re: Making Sense of “High Concept”

in Creative Process/General fiction/Teen/Middle Grade Fiction by

Dear Editor…

There are so many definitions for “high concept” floating around. Can you help me understand what this really means?

M. Moon

Dear M….

Imagine a novel about two best friends in an all-girl high school. In this novel, the protagonist learns an agonizing lesson about true friendship, and she falls in love for the first time but is unable to tell the boy the truth about herself. There are juicy universal teen themes in the book, and it’s wonderfully written. NOW imagine that same story of friendship set in an all-girl school for spies, where each girl speaks 14 languages and knows 7 different ways to kill a man, and the protagonist’s love interest is an “ordinary” boy who thinks she is just an “ordinary” girl. This book has juicy universal teen themes and is wonderfully written, but the spy school adds a distinct, easily articulated concept that pops it out of the pack in a big way. That’s the difference between a “quiet” book and a “high concept” book. The book? Ally Carter’s fab I’d Tell You I Love You, But Then I’d Have to Kill You, from the Gallagher Girls series.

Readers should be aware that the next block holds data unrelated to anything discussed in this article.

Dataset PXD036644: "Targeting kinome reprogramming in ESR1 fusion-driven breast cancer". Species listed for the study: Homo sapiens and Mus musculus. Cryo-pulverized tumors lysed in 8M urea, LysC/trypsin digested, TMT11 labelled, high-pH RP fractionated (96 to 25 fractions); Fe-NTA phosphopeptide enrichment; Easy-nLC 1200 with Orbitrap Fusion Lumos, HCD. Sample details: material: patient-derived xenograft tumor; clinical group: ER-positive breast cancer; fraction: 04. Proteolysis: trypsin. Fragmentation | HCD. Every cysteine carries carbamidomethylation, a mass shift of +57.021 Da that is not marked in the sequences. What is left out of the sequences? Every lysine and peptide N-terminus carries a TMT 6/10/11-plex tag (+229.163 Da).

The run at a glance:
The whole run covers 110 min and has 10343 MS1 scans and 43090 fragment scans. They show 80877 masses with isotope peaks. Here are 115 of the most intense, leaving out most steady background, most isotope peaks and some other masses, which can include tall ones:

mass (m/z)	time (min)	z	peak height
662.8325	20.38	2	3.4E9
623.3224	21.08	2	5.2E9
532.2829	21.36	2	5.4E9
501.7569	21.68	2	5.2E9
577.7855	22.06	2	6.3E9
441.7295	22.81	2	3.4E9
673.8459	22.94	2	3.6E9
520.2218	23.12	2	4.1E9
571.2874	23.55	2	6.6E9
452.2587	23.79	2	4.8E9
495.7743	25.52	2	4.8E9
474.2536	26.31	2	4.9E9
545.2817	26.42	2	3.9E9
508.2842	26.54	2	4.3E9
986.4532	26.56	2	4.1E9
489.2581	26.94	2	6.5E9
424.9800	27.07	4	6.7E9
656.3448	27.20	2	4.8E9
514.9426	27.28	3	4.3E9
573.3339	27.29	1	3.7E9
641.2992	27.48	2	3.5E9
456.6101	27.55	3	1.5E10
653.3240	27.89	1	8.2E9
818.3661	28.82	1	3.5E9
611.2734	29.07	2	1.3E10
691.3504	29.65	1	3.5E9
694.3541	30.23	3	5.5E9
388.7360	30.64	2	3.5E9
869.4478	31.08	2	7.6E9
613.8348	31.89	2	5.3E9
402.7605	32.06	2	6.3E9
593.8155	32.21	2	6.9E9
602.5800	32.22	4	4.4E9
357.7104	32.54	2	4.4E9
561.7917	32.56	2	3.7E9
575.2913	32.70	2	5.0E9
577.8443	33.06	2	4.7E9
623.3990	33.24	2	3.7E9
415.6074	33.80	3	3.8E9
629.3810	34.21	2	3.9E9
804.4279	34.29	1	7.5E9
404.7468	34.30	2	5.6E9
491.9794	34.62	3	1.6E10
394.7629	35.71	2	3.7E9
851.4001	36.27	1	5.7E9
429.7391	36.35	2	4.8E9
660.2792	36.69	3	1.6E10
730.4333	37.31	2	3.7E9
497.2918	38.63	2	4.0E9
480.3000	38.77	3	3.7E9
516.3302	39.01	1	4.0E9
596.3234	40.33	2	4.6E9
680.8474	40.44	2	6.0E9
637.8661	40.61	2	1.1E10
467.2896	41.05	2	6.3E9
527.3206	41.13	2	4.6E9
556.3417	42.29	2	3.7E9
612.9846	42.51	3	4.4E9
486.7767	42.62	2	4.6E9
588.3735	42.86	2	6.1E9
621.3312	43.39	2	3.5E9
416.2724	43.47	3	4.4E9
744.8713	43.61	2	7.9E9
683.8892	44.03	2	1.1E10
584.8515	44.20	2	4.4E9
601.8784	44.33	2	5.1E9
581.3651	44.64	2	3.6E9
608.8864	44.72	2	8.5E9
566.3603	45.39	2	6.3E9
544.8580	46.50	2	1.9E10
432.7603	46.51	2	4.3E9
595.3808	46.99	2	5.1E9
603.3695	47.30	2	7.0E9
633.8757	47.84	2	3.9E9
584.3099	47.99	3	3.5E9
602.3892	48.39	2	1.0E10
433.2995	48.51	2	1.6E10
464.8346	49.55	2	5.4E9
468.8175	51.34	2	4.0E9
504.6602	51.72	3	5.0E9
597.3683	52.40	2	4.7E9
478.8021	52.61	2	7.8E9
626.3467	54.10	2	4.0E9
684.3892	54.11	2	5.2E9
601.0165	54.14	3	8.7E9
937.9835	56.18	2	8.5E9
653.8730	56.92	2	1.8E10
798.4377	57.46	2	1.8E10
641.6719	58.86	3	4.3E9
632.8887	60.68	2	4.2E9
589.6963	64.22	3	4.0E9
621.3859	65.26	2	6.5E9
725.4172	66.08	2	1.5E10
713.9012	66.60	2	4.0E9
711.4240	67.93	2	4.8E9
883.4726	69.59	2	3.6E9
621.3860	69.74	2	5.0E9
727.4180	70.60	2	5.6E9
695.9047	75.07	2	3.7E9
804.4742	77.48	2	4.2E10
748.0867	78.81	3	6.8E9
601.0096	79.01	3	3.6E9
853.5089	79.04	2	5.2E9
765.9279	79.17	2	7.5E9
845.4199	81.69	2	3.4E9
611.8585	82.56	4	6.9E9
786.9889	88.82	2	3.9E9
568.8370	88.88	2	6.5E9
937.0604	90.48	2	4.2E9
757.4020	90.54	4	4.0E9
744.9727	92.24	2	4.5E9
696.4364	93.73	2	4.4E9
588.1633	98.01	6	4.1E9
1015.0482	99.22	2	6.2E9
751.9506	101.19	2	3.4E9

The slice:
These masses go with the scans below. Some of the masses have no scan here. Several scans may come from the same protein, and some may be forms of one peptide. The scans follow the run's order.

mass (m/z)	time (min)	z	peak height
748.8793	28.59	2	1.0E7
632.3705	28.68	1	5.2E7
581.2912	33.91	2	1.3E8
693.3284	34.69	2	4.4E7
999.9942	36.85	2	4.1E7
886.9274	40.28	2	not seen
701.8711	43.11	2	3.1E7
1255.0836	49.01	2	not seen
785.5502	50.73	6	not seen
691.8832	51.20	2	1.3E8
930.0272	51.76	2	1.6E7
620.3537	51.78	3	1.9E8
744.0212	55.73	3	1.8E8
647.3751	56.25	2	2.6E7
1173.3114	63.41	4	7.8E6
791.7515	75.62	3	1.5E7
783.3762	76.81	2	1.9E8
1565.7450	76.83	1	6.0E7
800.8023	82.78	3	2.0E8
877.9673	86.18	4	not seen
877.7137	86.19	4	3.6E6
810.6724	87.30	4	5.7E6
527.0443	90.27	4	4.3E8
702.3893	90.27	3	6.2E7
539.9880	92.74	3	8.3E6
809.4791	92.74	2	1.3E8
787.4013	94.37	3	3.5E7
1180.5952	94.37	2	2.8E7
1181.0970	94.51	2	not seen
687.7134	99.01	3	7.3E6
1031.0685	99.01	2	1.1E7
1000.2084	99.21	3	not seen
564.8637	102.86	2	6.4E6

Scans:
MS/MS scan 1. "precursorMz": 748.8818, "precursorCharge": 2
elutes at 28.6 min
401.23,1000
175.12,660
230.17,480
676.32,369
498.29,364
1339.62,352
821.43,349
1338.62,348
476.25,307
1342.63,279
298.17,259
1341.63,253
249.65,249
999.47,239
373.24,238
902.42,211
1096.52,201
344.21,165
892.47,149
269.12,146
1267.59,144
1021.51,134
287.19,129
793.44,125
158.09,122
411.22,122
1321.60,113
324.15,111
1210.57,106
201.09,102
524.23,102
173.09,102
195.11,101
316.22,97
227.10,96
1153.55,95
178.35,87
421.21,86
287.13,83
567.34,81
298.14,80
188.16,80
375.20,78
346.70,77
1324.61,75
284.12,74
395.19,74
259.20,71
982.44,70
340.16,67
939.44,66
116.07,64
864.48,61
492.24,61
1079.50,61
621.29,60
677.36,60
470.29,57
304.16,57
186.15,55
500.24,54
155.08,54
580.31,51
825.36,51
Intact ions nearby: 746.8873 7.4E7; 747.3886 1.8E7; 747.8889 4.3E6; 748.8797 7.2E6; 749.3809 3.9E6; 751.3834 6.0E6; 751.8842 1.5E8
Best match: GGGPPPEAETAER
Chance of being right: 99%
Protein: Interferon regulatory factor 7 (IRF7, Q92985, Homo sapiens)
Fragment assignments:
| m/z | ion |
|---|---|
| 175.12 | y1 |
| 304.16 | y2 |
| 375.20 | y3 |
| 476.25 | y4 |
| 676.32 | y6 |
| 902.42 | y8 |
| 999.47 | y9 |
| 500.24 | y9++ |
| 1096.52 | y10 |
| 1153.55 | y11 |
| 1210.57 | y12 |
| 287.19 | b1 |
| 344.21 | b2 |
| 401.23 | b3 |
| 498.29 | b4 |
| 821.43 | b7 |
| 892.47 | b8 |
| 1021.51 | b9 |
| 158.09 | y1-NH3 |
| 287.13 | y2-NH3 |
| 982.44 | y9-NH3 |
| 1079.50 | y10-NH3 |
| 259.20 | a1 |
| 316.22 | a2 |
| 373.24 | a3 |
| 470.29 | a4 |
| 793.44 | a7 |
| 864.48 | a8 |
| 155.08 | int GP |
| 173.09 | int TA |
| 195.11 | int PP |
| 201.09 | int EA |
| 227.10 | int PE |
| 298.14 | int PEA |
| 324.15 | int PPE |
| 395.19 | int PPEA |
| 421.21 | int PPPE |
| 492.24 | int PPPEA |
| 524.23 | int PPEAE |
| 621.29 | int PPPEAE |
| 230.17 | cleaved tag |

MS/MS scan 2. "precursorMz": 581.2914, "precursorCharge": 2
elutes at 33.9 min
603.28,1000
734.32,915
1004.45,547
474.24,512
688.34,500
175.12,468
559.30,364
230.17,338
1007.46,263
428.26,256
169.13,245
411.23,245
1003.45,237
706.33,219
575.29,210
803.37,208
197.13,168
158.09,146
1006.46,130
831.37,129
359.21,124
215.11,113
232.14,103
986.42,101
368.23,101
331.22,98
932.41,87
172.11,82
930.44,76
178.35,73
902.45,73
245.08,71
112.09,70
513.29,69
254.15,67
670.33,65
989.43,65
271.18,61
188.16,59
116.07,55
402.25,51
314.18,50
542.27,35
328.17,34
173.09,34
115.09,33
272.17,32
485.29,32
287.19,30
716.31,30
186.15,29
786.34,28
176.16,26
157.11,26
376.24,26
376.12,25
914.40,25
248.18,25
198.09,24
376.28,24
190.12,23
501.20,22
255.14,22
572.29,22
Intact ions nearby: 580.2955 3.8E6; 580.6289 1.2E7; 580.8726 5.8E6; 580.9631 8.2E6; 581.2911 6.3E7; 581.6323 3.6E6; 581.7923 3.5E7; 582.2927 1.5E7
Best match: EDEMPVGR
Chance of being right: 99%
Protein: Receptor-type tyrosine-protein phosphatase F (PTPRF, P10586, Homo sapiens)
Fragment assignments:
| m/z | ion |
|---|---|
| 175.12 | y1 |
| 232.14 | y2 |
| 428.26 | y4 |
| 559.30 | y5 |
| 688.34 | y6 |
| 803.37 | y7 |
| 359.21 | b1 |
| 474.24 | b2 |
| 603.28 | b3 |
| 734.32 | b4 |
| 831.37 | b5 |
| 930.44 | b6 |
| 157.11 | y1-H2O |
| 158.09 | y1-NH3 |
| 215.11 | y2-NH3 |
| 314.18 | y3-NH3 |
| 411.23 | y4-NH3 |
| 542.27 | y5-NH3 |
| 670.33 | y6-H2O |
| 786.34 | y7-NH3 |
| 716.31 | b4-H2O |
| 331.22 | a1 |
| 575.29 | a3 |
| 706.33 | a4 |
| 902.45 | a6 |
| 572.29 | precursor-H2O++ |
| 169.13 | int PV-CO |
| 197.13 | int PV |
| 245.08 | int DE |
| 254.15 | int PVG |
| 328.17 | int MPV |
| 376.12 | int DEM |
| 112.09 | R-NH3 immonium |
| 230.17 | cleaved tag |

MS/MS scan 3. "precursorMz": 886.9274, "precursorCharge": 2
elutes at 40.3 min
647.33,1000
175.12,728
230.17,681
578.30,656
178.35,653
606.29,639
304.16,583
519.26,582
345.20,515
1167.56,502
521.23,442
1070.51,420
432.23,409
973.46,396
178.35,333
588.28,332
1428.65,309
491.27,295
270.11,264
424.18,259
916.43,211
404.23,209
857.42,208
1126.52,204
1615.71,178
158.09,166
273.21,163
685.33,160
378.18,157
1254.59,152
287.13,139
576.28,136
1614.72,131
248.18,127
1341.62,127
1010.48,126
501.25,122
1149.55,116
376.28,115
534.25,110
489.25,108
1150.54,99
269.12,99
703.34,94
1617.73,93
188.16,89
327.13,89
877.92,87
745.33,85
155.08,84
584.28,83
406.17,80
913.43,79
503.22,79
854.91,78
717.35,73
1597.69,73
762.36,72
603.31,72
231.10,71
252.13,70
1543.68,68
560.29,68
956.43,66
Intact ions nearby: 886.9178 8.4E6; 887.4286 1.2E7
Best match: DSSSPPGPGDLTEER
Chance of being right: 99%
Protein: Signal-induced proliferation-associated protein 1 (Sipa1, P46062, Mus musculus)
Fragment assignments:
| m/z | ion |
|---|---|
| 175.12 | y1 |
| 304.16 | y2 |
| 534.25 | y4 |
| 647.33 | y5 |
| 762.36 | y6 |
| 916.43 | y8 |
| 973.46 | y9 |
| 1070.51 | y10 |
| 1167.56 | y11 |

Happy writing!
The Editor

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